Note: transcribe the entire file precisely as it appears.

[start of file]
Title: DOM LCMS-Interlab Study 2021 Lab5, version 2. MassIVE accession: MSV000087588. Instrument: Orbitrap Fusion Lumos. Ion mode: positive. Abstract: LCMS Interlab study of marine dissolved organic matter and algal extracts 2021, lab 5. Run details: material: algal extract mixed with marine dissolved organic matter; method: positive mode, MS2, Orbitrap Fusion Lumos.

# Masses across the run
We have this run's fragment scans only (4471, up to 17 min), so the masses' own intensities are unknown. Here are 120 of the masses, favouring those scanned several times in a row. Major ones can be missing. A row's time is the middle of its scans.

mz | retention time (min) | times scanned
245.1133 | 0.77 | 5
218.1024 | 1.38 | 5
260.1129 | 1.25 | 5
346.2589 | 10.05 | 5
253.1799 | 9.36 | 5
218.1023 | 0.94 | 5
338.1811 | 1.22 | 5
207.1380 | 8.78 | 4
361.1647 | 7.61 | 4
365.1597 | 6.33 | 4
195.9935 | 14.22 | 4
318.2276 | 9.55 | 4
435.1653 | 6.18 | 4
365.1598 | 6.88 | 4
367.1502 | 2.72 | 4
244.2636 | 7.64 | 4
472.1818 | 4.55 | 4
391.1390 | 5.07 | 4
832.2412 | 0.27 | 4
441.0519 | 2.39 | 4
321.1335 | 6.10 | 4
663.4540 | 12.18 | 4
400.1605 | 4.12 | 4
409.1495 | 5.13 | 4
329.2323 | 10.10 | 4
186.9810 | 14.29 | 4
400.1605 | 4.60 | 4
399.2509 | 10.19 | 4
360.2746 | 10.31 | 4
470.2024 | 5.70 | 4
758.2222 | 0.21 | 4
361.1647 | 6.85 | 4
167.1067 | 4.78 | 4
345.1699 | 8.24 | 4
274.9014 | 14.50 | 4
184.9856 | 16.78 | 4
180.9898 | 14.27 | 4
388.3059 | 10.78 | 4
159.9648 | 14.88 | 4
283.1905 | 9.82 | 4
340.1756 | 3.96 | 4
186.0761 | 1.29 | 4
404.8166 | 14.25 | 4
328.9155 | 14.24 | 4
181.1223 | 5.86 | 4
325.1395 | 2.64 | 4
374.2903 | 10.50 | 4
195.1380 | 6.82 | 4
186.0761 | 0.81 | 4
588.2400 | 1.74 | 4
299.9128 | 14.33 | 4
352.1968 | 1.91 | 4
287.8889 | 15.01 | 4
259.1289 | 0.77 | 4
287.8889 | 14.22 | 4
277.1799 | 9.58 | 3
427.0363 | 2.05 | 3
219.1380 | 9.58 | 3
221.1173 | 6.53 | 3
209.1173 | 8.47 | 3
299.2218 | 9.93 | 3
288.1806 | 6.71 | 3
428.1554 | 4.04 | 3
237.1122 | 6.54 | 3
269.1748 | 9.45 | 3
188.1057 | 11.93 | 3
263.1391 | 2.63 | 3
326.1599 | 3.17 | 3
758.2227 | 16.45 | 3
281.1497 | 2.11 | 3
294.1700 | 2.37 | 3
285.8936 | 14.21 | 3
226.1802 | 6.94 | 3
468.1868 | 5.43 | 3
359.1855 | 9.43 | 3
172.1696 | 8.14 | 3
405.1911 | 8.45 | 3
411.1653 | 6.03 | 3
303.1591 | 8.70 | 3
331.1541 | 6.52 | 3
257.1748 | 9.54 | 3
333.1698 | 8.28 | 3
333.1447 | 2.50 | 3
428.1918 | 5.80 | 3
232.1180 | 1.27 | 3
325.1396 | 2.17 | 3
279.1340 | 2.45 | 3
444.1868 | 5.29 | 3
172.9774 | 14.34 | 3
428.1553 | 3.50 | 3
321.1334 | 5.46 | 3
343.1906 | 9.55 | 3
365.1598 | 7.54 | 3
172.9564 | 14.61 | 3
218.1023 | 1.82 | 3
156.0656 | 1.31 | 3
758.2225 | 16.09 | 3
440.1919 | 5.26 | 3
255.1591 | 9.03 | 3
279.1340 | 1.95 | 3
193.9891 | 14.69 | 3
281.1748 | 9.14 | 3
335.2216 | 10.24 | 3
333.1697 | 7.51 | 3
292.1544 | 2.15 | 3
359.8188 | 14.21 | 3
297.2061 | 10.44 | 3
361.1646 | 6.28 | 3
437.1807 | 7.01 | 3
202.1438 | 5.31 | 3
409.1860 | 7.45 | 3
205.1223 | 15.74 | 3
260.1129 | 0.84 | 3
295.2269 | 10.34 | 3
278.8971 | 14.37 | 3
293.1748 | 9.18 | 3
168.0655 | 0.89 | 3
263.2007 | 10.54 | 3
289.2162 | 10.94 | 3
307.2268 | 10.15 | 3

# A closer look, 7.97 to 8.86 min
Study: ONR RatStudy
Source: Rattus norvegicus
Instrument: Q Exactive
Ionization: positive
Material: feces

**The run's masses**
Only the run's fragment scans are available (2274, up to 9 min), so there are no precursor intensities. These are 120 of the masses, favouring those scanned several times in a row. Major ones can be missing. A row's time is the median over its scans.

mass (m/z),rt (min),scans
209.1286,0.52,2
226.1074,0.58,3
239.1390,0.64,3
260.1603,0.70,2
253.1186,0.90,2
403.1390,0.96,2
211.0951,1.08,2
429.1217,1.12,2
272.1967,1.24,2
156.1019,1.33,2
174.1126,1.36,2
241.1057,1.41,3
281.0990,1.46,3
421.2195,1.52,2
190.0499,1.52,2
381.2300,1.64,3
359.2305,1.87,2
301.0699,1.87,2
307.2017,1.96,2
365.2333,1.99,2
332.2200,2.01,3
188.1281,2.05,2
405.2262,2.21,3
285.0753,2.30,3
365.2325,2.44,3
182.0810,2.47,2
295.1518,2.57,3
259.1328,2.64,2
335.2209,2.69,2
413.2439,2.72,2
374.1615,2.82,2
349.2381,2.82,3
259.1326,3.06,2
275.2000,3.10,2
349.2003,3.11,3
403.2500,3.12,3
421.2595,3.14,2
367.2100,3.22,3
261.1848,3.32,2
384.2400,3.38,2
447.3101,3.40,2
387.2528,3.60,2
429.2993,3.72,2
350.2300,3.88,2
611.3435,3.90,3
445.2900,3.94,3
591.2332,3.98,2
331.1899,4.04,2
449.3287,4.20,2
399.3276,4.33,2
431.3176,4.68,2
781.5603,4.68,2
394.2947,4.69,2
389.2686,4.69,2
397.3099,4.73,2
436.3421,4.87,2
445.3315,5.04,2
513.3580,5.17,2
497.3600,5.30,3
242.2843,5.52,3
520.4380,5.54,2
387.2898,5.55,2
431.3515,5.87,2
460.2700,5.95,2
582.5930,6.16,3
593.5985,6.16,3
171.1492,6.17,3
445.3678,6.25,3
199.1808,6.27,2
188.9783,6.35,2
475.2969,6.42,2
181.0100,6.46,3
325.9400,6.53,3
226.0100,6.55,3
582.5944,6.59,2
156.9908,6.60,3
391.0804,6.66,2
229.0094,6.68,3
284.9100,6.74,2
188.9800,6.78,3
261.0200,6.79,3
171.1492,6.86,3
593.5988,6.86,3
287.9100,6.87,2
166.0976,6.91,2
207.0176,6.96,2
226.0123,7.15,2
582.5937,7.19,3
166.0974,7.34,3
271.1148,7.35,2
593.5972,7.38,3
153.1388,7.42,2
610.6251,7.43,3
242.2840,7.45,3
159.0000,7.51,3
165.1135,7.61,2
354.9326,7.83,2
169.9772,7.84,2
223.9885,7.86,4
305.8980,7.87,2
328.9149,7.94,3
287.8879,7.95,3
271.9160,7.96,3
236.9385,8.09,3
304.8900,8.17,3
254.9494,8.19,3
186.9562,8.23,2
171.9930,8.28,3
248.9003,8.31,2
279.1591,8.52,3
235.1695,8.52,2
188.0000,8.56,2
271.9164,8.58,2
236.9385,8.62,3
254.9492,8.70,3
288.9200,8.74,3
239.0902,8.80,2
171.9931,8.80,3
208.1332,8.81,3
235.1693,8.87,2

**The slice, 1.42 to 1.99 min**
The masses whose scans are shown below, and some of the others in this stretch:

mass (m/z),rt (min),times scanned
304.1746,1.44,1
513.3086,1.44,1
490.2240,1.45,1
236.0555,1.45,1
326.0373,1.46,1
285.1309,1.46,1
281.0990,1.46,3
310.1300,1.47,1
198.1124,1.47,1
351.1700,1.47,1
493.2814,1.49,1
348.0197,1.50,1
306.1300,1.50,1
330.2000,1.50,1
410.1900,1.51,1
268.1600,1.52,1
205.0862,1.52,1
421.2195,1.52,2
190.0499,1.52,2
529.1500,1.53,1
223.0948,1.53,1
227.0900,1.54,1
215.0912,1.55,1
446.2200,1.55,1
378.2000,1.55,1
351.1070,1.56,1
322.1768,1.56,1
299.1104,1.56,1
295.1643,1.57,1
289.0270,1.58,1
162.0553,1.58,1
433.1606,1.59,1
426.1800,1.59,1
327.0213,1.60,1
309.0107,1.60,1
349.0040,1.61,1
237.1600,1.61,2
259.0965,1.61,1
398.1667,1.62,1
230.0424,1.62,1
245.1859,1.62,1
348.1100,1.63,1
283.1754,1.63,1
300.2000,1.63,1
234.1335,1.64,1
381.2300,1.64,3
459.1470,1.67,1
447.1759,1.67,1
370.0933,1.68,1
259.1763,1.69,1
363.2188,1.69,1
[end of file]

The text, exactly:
Title: DOM LCMS-Interlab Study 2021 Lab5, version 2. MassIVE accession: MSV000087588. Instrument: Orbitrap Fusion Lumos. Ion mode: positive. Abstract: LCMS Interlab study of marine dissolved organic matter and algal extracts 2021, lab 5. Run details: material: algal extract mixed with marine dissolved organic matter; method: positive mode, MS2, Orbitrap Fusion Lumos.

# Masses across the run
We have this run's fragment scans only (4471, up to 17 min), so the masses' own intensities are unknown. Here are 120 of the masses, favouring those scanned several times in a row. Major ones can be missing. A row's time is the middle of its scans.

mz | retention time (min) | times scanned
245.1133 | 0.77 | 5
218.1024 | 1.38 | 5
260.1129 | 1.25 | 5
346.2589 | 10.05 | 5
253.1799 | 9.36 | 5
218.1023 | 0.94 | 5
338.1811 | 1.22 | 5
207.1380 | 8.78 | 4
361.1647 | 7.61 | 4
365.1597 | 6.33 | 4
195.9935 | 14.22 | 4
318.2276 | 9.55 | 4
435.1653 | 6.18 | 4
365.1598 | 6.88 | 4
367.1502 | 2.72 | 4
244.2636 | 7.64 | 4
472.1818 | 4.55 | 4
391.1390 | 5.07 | 4
832.2412 | 0.27 | 4
441.0519 | 2.39 | 4
321.1335 | 6.10 | 4
663.4540 | 12.18 | 4
400.1605 | 4.12 | 4
409.1495 | 5.13 | 4
329.2323 | 10.10 | 4
186.9810 | 14.29 | 4
400.1605 | 4.60 | 4
399.2509 | 10.19 | 4
360.2746 | 10.31 | 4
470.2024 | 5.70 | 4
758.2222 | 0.21 | 4
361.1647 | 6.85 | 4
167.1067 | 4.78 | 4
345.1699 | 8.24 | 4
274.9014 | 14.50 | 4
184.9856 | 16.78 | 4
180.9898 | 14.27 | 4
388.3059 | 10.78 | 4
159.9648 | 14.88 | 4
283.1905 | 9.82 | 4
340.1756 | 3.96 | 4
186.0761 | 1.29 | 4
404.8166 | 14.25 | 4
328.9155 | 14.24 | 4
181.1223 | 5.86 | 4
325.1395 | 2.64 | 4
374.2903 | 10.50 | 4
195.1380 | 6.82 | 4
186.0761 | 0.81 | 4
588.2400 | 1.74 | 4
299.9128 | 14.33 | 4
352.1968 | 1.91 | 4
287.8889 | 15.01 | 4
259.1289 | 0.77 | 4
287.8889 | 14.22 | 4
277.1799 | 9.58 | 3
427.0363 | 2.05 | 3
219.1380 | 9.58 | 3
221.1173 | 6.53 | 3
209.1173 | 8.47 | 3
299.2218 | 9.93 | 3
288.1806 | 6.71 | 3
428.1554 | 4.04 | 3
237.1122 | 6.54 | 3
269.1748 | 9.45 | 3
188.1057 | 11.93 | 3
263.1391 | 2.63 | 3
326.1599 | 3.17 | 3
758.2227 | 16.45 | 3
281.1497 | 2.11 | 3
294.1700 | 2.37 | 3
285.8936 | 14.21 | 3
226.1802 | 6.94 | 3
468.1868 | 5.43 | 3
359.1855 | 9.43 | 3
172.1696 | 8.14 | 3
405.1911 | 8.45 | 3
411.1653 | 6.03 | 3
303.1591 | 8.70 | 3
331.1541 | 6.52 | 3
257.1748 | 9.54 | 3
333.1698 | 8.28 | 3
333.1447 | 2.50 | 3
428.1918 | 5.80 | 3
232.1180 | 1.27 | 3
325.1396 | 2.17 | 3
279.1340 | 2.45 | 3
444.1868 | 5.29 | 3
172.9774 | 14.34 | 3
428.1553 | 3.50 | 3
321.1334 | 5.46 | 3
343.1906 | 9.55 | 3
365.1598 | 7.54 | 3
172.9564 | 14.61 | 3
218.1023 | 1.82 | 3
156.0656 | 1.31 | 3
758.2225 | 16.09 | 3
440.1919 | 5.26 | 3
255.1591 | 9.03 | 3
279.1340 | 1.95 | 3
193.9891 | 14.69 | 3
281.1748 | 9.14 | 3
335.2216 | 10.24 | 3
333.1697 | 7.51 | 3
292.1544 | 2.15 | 3
359.8188 | 14.21 | 3
297.2061 | 10.44 | 3
361.1646 | 6.28 | 3
437.1807 | 7.01 | 3
202.1438 | 5.31 | 3
409.1860 | 7.45 | 3
205.1223 | 15.74 | 3
260.1129 | 0.84 | 3
295.2269 | 10.34 | 3
278.8971 | 14.37 | 3
293.1748 | 9.18 | 3
168.0655 | 0.89 | 3
263.2007 | 10.54 | 3
289.2162 | 10.94 | 3
307.2268 | 10.15 | 3

# A closer look, 7.97 to 8.86 min
Study: ONR RatStudy
Source: Rattus norvegicus
Instrument: Q Exactive
Ionization: positive
Material: feces

**The run's masses**
Only the run's fragment scans are available (2274, up to 9 min), so there are no precursor intensities. These are 120 of the masses, favouring those scanned several times in a row. Major ones can be missing. A row's time is the median over its scans.

mass (m/z),rt (min),scans
209.1286,0.52,2
226.1074,0.58,3
239.1390,0.64,3
260.1603,0.70,2
253.1186,0.90,2
403.1390,0.96,2
211.0951,1.08,2
429.1217,1.12,2
272.1967,1.24,2
156.1019,1.33,2
174.1126,1.36,2
241.1057,1.41,3
281.0990,1.46,3
421.2195,1.52,2
190.0499,1.52,2
381.2300,1.64,3
359.2305,1.87,2
301.0699,1.87,2
307.2017,1.96,2
365.2333,1.99,2
332.2200,2.01,3
188.1281,2.05,2
405.2262,2.21,3
285.0753,2.30,3
365.2325,2.44,3
182.0810,2.47,2
295.1518,2.57,3
259.1328,2.64,2
335.2209,2.69,2
413.2439,2.72,2
374.1615,2.82,2
349.2381,2.82,3
259.1326,3.06,2
275.2000,3.10,2
349.2003,3.11,3
403.2500,3.12,3
421.2595,3.14,2
367.2100,3.22,3
261.1848,3.32,2
384.2400,3.38,2
447.3101,3.40,2
387.2528,3.60,2
429.2993,3.72,2
350.2300,3.88,2
611.3435,3.90,3
445.2900,3.94,3
591.2332,3.98,2
331.1899,4.04,2
449.3287,4.20,2
399.3276,4.33,2
431.3176,4.68,2
781.5603,4.68,2
394.2947,4.69,2
389.2686,4.69,2
397.3099,4.73,2
436.3421,4.87,2
445.3315,5.04,2
513.3580,5.17,2
497.3600,5.30,3
242.2843,5.52,3
520.4380,5.54,2
387.2898,5.55,2
431.3515,5.87,2
460.2700,5.95,2
582.5930,6.16,3
593.5985,6.16,3
171.1492,6.17,3
445.3678,6.25,3
199.1808,6.27,2
188.9783,6.35,2
475.2969,6.42,2
181.0100,6.46,3
325.9400,6.53,3
226.0100,6.55,3
582.5944,6.59,2
156.9908,6.60,3
391.0804,6.66,2
229.0094,6.68,3
284.9100,6.74,2
188.9800,6.78,3
261.0200,6.79,3
171.1492,6.86,3
593.5988,6.86,3
287.9100,6.87,2
166.0976,6.91,2
207.0176,6.96,2
226.0123,7.15,2
582.5937,7.19,3
166.0974,7.34,3
271.1148,7.35,2
593.5972,7.38,3
153.1388,7.42,2
610.6251,7.43,3
242.2840,7.45,3
159.0000,7.51,3
165.1135,7.61,2
354.9326,7.83,2
169.9772,7.84,2
223.9885,7.86,4
305.8980,7.87,2
328.9149,7.94,3
287.8879,7.95,3
271.9160,7.96,3
236.9385,8.09,3
304.8900,8.17,3
254.9494,8.19,3
186.9562,8.23,2
171.9930,8.28,3
248.9003,8.31,2
279.1591,8.52,3
235.1695,8.52,2
188.0000,8.56,2
271.9164,8.58,2
236.9385,8.62,3
254.9492,8.70,3
288.9200,8.74,3
239.0902,8.80,2
171.9931,8.80,3
208.1332,8.81,3
235.1693,8.87,2

**The slice, 1.42 to 1.99 min**
The masses whose scans are shown below, and some of the others in this stretch:

mass (m/z),rt (min),times scanned
304.1746,1.44,1
513.3086,1.44,1
490.2240,1.45,1
236.0555,1.45,1
326.0373,1.46,1
285.1309,1.46,1
281.0990,1.46,3
310.1300,1.47,1
198.1124,1.47,1
351.1700,1.47,1
493.2814,1.49,1
348.0197,1.50,1
306.1300,1.50,1
330.2000,1.50,1
410.1900,1.51,1
268.1600,1.52,1
205.0862,1.52,1
421.2195,1.52,2
190.0499,1.52,2
529.1500,1.53,1
223.0948,1.53,1
227.0900,1.54,1
215.0912,1.55,1
446.2200,1.55,1
378.2000,1.55,1
351.1070,1.56,1
322.1768,1.56,1
299.1104,1.56,1
295.1643,1.57,1
289.0270,1.58,1
162.0553,1.58,1
433.1606,1.59,1
426.1800,1.59,1
327.0213,1.60,1
309.0107,1.60,1
349.0040,1.61,1
237.1600,1.61,2
259.0965,1.61,1
398.1667,1.62,1
230.0424,1.62,1
245.1859,1.62,1
348.1100,1.63,1
283.1754,1.63,1
300.2000,1.63,1
234.1335,1.64,1
381.2300,1.64,3
459.1470,1.67,1
447.1759,1.67,1
370.0933,1.68,1
259.1763,1.69,1
363.2188,1.69,1